For decades, students have organized school walkouts to protest injustice and to demand policy change, including within their own schools.

Students in public schools do not lose their First Amendment free-speech rights when they go to school. But those rights are more limited than they would be outside of school. That’s largely to allow the school to carry-out its mission of educating students and to operate in an orderly fashion.

Over the years, courts have established fairly clear rules for what, when, where and how you can exercise your speech rights in school. Generally, you have the right to speak out as long as you do not substantially and materially disrupt school operations. This includes the right to distribute flyers and petitions and wear expressive clothing in school. And these rights apply even when you are speaking about controversial topics or protesting the school’s own policies and actions.

The school can also require you to follow “content-neutral policies,” which means rules that have nothing to do with the message you express. Examples of “content-neutral” rules a school can impose include dress codes, restrictions on leaving the school without permission, or rules prohibiting posting anything on the walls. So, for example, a school can prohibit you from wearing hats, but if it allows hats, it can’t prohibit you from wearing only pink pussycat hats or pro-NRA hats because those rules would be based on the hat’s message. And a school can punish you for disrupting class by speaking out of turn or leaving the building without a pass, even if you were speaking out of turn or leaving the building in order to make a political statement.  Furthermore, the school can discipline you for communicating with vulgar or lewd words or imagines or promoting illegal drug use.  The school does not offense the constitution when it gives you a detention for dropping an F-bomb or encouraging friends to get high.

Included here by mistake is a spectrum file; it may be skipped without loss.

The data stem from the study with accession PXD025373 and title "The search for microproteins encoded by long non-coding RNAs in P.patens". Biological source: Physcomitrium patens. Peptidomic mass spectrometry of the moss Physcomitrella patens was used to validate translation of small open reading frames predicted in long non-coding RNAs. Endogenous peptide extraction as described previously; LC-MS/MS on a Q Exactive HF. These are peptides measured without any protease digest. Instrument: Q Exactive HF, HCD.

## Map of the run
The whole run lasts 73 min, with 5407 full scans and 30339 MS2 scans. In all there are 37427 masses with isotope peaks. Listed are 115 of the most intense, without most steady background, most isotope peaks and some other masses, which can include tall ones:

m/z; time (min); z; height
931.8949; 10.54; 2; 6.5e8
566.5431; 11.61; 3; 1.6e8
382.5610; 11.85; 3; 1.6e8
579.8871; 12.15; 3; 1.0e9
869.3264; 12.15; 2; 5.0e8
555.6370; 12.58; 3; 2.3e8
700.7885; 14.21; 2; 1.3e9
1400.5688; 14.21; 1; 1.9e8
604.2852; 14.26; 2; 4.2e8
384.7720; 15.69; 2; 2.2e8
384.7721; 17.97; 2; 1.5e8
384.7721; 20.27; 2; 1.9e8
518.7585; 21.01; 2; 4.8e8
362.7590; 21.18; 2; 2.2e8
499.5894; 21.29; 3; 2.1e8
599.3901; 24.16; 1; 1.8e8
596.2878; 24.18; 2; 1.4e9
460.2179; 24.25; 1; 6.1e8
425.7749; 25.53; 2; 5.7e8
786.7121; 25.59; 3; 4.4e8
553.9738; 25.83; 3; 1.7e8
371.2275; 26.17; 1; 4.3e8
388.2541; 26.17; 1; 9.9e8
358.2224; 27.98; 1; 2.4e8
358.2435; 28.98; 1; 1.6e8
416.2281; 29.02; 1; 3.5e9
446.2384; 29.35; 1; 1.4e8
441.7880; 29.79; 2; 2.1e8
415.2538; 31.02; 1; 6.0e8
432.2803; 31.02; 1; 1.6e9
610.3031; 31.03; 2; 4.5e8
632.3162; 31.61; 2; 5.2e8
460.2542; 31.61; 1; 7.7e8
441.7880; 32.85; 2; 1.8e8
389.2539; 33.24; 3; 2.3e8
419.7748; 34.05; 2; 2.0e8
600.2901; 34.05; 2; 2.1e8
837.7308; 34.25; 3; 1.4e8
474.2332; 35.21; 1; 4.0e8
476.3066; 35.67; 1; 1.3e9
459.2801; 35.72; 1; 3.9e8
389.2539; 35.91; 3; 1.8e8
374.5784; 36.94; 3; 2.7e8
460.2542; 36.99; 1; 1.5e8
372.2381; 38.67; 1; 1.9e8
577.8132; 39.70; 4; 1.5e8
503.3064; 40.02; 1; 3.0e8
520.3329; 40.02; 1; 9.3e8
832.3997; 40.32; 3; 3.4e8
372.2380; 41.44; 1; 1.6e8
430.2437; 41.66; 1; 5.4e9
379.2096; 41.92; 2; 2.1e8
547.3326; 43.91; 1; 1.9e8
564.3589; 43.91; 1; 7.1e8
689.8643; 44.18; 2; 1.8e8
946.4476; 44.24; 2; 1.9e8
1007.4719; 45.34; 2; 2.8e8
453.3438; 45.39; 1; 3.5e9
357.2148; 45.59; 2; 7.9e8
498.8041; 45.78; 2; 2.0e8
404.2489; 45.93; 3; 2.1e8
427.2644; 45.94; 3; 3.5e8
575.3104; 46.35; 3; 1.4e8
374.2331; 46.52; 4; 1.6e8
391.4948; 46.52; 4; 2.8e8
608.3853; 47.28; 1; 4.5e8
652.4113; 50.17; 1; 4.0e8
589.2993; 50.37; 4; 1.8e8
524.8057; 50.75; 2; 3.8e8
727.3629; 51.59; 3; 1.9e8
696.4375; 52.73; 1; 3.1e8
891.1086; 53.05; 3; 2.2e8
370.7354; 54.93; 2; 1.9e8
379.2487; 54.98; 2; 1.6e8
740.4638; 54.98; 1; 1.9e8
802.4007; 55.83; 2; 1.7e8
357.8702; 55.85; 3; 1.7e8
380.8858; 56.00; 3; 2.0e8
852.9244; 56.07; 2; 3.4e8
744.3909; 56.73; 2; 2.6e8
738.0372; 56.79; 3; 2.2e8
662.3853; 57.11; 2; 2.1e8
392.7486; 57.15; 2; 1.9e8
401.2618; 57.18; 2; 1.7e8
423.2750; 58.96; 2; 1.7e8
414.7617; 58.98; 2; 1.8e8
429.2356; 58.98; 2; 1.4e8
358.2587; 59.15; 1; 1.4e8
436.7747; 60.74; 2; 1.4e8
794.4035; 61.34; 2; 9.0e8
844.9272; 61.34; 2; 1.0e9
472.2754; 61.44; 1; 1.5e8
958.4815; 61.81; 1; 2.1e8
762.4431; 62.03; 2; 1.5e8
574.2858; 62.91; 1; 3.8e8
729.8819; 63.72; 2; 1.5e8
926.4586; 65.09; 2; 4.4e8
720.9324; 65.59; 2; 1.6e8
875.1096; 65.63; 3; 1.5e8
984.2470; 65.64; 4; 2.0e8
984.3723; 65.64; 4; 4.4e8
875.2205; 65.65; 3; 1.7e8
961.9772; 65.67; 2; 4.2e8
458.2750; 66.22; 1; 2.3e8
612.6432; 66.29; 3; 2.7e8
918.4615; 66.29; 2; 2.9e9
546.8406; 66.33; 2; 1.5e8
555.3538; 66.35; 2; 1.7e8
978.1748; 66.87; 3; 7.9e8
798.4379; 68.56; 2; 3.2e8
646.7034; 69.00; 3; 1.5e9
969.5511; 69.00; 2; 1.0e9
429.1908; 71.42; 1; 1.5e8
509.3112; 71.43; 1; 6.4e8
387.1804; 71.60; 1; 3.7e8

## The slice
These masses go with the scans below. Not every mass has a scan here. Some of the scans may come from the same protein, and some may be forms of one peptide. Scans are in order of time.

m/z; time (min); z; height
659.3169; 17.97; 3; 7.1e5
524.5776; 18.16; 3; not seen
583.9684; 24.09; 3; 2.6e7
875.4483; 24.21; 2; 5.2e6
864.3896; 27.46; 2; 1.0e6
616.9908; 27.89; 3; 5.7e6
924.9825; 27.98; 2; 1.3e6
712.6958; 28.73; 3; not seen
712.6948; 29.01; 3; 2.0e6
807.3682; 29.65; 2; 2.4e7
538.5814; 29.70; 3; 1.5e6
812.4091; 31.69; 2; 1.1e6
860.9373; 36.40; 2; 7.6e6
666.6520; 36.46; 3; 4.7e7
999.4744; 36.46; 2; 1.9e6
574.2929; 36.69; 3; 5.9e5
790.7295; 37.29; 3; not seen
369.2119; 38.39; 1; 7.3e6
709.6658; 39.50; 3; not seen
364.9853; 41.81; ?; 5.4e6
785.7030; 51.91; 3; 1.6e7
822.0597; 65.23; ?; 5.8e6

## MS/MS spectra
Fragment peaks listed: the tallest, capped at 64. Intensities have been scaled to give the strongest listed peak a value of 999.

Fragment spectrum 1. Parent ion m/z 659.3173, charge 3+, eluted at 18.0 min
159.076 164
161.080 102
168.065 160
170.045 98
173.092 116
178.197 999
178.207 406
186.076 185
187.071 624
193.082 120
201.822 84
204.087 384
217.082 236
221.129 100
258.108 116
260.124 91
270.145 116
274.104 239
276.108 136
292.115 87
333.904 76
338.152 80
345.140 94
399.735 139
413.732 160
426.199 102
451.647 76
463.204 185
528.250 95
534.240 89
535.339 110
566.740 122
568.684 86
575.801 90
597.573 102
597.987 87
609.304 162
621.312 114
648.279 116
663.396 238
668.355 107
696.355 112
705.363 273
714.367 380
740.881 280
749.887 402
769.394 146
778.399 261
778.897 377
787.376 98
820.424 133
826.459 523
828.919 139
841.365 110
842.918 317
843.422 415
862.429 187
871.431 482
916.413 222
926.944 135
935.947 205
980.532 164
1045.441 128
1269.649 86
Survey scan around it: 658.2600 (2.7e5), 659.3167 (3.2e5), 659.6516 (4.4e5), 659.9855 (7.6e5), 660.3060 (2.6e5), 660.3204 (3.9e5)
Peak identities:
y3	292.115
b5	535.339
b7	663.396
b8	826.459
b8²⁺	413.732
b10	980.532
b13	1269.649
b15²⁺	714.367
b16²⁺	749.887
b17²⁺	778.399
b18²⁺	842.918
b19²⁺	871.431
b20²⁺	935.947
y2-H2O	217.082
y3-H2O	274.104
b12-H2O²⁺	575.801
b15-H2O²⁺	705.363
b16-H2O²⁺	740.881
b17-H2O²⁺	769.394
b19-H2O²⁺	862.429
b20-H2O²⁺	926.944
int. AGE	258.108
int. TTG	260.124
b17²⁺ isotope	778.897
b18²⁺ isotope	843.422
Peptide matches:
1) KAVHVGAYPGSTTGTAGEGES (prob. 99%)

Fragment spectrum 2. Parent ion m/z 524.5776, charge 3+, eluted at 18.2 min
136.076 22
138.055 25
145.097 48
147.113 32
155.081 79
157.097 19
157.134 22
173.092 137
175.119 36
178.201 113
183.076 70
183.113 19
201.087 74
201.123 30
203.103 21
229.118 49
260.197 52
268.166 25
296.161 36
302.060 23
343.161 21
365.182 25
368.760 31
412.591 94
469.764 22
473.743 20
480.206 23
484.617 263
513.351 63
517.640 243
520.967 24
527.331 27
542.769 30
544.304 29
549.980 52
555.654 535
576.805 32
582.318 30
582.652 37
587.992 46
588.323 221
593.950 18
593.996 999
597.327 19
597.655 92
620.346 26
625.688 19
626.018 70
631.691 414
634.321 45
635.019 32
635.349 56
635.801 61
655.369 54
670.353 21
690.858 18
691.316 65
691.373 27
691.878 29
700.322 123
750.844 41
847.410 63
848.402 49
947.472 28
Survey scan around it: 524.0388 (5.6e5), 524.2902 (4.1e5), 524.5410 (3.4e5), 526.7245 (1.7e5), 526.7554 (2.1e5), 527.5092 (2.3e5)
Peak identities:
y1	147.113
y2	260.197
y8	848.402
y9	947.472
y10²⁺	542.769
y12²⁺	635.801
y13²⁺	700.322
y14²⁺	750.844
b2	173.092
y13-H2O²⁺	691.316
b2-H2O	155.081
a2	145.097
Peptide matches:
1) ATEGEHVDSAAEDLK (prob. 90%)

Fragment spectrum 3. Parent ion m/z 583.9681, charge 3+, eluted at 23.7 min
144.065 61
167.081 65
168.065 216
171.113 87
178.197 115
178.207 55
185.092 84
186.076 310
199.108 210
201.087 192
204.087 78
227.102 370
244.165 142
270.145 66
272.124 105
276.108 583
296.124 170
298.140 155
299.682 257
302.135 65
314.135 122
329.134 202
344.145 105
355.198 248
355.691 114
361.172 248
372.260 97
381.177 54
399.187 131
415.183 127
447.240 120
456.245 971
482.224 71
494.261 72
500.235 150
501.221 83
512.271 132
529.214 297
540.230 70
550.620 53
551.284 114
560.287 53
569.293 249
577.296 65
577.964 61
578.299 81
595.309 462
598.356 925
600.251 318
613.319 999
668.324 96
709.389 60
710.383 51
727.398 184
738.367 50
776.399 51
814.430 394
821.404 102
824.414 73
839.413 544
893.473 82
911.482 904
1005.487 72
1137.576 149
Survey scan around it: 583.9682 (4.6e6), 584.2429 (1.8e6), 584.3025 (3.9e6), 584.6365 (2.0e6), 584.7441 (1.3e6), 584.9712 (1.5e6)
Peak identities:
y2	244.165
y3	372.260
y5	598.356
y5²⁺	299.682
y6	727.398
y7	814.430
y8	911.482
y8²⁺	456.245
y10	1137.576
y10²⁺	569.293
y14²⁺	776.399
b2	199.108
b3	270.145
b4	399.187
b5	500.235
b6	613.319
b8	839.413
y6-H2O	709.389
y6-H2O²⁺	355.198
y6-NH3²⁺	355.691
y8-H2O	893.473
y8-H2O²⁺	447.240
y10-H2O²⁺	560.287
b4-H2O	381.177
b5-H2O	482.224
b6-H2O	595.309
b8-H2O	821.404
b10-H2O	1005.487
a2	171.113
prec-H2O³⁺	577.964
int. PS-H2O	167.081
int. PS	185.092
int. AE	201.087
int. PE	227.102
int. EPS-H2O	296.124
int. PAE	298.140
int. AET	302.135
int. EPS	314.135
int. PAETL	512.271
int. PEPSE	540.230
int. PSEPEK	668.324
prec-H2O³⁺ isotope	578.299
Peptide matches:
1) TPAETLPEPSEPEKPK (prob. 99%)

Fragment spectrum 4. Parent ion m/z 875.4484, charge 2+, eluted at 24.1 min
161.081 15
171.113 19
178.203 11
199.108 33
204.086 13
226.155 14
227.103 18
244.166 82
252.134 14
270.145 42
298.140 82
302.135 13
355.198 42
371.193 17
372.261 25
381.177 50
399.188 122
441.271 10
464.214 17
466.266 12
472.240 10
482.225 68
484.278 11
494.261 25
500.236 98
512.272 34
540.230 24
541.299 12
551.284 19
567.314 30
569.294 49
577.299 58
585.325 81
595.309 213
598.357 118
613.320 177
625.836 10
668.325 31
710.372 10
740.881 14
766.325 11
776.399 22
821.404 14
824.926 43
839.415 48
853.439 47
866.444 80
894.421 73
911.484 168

School responses to student walkouts, including the recent gun safety demonstrations, may or may not be unconstitutional, depending on the specific facts. Here’s some guidance on the legality of different types of school responses to student walkouts.

1. If students who participated in a walk-out were given the SAME punishment they would have gotten if they left class without permission for any other reason (like cutting class): This is allowable. If your school normally doesn’t allow you to leave the building without permission, then you don’t have any special right to do so to engage in a political demonstration. But just because the school is authorized to punish you doesn’t mean they have to, so it’s worth asking for mercy.

2. If students who participated in a walk-out were punished MORE SEVERELY than if they had left for any other reason: This may be illegal. The ACLU of Florida believes that it violates the First Amendment for schools to impose harsher punishment on students who leave class to engage in political activities than on those who cut class for another reason. If you believe this happened to you, please let us know so we can gather more information.